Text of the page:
"I take this settlement very seriously and am personally committed to making it a success and ensuring that everyone at Microsoft complies fully with the terms," Ballmer wrote in an e-mail seen by CNET News.com. "This settlement imposes important restrictions and obligations on us as a company, and on many business units and individual employees. Every Microsoft employee has a responsibility to understand these restrictions and obligations and to conduct our business accordingly."
The software giant and the Justice Department earlier this month settled their long, acrimonious antitrust battle with an agreement that many labeled a victory for Microsoft. The proposed deal seeks to impose relatively mild restrictions on Microsoft compared with earlier rulings in the 3-year-old case. The settlement focuses largely on tweaking Microsoft's competitive behavior.
The e-mail also contained a lengthy explanation of the settlement by Dave Heiner, an attorney in Microsoft's law department, with guidance on how it will affect specific employees and business units. Although a consent decree has not been officially approved by the court, Microsoft agreed to begin complying with it Dec. 16.
Heiner noted that some provisions will be pertinent to the work of large numbers of Microsoft employees.
"These are primarily the provisions that relate to Microsoft's relationships with other companies," Heiner wrote. "Other provisions, while equally important, will be implemented by far smaller groups of employees."
But the attorney stressed that everyone at Microsoft must be aware generally of the terms of the settlement.
Heiner's note instructed employees on the definition of a consent decree, a contract imposed by the court.
"That means that the consent decree is a court order--an injunction prohibiting or requiring certain conduct. Court orders must be observed faithfully," he wrote. "A violation of a court order is punishable by contempt of court, a serious offense."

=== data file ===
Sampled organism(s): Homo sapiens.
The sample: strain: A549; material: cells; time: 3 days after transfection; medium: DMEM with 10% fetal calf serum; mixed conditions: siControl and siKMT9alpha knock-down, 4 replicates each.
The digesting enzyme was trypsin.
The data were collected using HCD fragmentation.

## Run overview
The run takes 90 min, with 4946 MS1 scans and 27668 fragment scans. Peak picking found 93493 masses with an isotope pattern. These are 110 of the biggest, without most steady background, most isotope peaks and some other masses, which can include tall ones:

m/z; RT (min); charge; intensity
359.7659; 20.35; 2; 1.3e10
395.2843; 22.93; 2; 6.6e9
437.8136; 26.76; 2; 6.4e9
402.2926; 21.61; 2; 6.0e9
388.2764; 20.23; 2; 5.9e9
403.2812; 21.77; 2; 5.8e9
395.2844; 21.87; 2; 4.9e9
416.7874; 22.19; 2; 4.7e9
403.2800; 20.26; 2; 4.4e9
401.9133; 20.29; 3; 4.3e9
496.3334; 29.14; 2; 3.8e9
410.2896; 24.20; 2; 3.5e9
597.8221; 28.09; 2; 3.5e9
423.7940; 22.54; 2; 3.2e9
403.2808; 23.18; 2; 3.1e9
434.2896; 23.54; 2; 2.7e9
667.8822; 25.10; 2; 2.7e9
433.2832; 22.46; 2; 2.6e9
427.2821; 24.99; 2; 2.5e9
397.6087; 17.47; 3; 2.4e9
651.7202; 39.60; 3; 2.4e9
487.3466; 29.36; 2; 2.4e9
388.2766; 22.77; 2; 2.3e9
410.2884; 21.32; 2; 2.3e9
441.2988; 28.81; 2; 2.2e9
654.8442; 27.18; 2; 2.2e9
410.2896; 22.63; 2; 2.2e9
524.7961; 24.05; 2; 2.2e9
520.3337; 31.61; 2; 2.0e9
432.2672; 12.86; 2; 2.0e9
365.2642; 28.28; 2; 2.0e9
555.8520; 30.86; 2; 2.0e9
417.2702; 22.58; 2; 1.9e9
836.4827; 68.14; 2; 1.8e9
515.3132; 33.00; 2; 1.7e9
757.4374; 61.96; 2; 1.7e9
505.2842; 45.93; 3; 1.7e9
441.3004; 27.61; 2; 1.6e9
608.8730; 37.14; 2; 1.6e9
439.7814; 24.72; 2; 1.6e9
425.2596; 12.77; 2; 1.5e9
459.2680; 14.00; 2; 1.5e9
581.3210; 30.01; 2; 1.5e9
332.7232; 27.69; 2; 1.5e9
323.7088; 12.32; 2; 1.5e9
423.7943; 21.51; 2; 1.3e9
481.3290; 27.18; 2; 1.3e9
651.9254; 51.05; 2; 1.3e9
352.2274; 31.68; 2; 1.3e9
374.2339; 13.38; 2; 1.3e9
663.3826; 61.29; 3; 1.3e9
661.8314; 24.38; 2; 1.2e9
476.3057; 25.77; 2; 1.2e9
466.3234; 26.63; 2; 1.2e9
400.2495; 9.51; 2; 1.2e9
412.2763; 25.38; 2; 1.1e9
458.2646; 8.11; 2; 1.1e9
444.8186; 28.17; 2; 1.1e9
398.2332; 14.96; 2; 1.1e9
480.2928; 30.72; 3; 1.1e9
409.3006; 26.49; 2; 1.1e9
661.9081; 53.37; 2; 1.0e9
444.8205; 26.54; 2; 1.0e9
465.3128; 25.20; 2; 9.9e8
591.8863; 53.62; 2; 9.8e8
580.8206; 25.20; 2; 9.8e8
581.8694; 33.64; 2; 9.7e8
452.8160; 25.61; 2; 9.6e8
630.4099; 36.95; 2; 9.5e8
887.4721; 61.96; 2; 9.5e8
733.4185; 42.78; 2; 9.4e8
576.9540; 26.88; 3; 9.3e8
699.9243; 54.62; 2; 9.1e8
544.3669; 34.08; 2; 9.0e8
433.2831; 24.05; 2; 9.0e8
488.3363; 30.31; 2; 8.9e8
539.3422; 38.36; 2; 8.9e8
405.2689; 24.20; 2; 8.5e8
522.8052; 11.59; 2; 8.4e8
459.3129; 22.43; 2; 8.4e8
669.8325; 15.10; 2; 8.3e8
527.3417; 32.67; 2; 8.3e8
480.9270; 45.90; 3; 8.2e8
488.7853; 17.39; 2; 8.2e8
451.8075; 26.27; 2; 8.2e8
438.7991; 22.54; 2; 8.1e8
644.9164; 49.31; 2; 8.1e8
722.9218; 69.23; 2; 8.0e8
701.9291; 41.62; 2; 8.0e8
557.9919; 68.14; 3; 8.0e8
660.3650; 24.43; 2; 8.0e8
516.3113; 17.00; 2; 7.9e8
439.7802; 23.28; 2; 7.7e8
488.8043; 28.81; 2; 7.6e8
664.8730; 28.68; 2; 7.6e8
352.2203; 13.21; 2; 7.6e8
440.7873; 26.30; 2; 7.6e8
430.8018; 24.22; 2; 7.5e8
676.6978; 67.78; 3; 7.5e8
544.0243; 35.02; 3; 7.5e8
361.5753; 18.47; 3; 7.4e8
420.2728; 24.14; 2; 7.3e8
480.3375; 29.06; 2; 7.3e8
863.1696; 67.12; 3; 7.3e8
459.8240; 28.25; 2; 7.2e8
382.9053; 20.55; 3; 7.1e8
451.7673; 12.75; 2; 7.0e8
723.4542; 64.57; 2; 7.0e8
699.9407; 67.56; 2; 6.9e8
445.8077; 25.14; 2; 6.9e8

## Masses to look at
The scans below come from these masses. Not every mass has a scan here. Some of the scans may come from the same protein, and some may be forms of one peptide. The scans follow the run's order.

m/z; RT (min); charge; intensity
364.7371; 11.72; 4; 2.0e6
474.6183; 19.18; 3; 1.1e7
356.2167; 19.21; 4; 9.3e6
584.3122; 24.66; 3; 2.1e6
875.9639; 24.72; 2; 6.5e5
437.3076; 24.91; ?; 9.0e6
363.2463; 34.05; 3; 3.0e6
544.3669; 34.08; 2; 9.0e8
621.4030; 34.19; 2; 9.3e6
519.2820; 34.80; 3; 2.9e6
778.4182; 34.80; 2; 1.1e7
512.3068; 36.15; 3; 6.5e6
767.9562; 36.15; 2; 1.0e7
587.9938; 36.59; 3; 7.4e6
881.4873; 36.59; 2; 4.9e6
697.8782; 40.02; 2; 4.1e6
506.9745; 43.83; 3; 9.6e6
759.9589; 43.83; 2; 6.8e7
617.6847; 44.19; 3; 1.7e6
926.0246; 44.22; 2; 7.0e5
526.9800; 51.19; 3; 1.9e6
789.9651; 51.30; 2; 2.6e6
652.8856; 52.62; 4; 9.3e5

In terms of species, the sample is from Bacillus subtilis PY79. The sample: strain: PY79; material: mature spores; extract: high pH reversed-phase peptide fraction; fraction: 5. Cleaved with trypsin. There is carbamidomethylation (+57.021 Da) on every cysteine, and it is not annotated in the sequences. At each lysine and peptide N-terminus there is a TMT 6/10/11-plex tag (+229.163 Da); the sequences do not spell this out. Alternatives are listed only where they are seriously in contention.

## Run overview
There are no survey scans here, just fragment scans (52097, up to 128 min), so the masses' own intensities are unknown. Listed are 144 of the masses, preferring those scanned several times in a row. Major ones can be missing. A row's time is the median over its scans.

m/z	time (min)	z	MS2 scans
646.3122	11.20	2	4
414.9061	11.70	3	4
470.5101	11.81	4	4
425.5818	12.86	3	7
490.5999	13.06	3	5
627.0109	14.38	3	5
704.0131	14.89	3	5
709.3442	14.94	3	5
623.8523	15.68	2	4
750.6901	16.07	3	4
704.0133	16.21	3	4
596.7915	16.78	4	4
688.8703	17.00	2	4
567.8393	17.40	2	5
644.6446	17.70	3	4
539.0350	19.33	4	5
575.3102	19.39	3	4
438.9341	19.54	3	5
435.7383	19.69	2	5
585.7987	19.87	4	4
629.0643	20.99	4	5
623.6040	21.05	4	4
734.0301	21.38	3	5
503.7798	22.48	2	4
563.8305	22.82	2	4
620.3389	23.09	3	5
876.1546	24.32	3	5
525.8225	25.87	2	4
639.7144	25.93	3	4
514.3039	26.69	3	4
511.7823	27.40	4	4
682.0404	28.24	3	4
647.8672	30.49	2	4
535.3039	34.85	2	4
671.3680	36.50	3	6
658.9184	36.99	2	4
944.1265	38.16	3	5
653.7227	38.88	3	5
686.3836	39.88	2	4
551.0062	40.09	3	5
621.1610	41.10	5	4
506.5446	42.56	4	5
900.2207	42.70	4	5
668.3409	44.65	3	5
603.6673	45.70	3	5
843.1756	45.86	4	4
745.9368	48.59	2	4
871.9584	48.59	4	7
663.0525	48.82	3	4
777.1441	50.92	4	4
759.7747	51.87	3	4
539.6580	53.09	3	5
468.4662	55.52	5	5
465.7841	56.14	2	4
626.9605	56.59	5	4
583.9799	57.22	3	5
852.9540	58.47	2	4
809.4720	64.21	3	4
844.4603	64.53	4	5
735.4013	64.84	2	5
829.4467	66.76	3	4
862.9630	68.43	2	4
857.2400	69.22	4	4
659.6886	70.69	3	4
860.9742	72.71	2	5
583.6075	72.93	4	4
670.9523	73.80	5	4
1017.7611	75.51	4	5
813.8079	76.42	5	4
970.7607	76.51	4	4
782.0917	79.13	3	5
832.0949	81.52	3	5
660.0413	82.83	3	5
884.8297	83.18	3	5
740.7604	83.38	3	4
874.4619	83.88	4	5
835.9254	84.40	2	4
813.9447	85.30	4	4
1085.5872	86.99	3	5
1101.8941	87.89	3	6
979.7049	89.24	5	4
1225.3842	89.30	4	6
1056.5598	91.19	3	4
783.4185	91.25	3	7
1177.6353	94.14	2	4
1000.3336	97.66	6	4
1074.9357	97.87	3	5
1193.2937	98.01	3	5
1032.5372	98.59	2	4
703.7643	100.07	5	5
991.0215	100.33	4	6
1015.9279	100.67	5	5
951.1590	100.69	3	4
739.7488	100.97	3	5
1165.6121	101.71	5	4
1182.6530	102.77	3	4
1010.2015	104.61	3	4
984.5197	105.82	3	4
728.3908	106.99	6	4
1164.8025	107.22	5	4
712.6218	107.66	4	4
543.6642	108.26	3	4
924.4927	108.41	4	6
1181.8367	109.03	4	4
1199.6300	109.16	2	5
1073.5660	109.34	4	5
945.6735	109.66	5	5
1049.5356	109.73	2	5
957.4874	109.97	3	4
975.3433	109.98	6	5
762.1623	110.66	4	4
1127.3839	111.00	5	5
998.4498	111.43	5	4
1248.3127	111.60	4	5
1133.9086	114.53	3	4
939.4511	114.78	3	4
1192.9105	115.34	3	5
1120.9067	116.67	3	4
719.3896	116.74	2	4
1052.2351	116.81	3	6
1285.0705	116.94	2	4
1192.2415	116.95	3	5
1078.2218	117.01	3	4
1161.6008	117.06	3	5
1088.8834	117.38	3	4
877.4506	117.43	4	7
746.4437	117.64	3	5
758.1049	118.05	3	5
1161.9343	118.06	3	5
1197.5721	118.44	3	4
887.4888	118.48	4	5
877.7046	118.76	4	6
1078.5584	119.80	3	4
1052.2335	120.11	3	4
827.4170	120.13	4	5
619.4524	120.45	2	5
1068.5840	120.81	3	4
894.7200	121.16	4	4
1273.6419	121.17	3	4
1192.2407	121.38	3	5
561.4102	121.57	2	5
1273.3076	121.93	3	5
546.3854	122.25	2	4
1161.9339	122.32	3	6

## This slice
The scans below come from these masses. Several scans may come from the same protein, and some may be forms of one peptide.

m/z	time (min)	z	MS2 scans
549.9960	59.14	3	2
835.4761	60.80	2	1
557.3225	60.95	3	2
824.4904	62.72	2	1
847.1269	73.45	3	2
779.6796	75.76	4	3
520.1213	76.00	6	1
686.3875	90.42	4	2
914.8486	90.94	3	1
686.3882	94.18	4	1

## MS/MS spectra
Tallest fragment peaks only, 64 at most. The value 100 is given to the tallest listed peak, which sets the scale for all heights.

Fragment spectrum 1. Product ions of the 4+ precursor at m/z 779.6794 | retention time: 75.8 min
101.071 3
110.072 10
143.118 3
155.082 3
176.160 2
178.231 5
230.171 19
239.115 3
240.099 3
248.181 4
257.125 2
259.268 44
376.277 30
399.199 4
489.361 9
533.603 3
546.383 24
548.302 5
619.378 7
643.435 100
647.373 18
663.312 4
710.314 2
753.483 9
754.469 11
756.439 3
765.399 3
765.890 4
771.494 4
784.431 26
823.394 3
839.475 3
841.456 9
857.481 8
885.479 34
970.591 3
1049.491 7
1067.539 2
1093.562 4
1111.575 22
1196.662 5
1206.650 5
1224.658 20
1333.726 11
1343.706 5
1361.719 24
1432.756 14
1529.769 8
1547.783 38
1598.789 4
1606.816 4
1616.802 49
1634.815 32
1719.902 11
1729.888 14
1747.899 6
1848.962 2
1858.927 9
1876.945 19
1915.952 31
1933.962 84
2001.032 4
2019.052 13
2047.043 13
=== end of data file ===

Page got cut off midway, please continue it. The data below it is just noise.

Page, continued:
He further addressed the role that the nine holdout states that declined to settle are now playing in the case. These states refused to accept an agreement between the Justice Department and Microsoft, choosing instead to press further antitrust litigation against the company because they believed the proposed settlement was soft on the software giant.
"Our case is complicated by the fact that nine states and the District of Columbia declined to join in the settlement," Heiner said, adding that the parties are now exchanging documents and gathering other types of evidence in preparation for a hearing before the court scheduled for March 2002.
Mum's the word
Perhaps in acknowledgement of the embarrassing situation that arose when e-mails between top Microsoft brass were introduced during the trial to show the company's alleged strong-arm techniques, Heiner told employees to avoid speculating about the significance of the settlement through e-mail.
"The decree is a complicated legal document, and speculation concerning its significance in a particular factual context is not likely to be productive unless you are seeking advice from your...lawyer," he wrote. "Therefore, please do not write e-mail about the consent decree, other than when seeking advice of counsel."
In related news, Senator Orrin Hatch of Utah, an influential Republican on the Senate Judiciary Committee, has sent a letter to Justice Department Antitrust Chief Charles James in which he raises numerous questions about the government's settlement with Microsoft. Hatch asked for explanations on how the settlement may affect some of Microsoft's newer products and services.
"The questions are directed to the Justice Department, so they will be developing a response," said Microsoft spokesman Jim Desler. "But we appreciate that Senator Hatch has remained open-minded about the settlement and are hopeful that once his questions are answered, he will conclude that this is a fair and responsible agreement."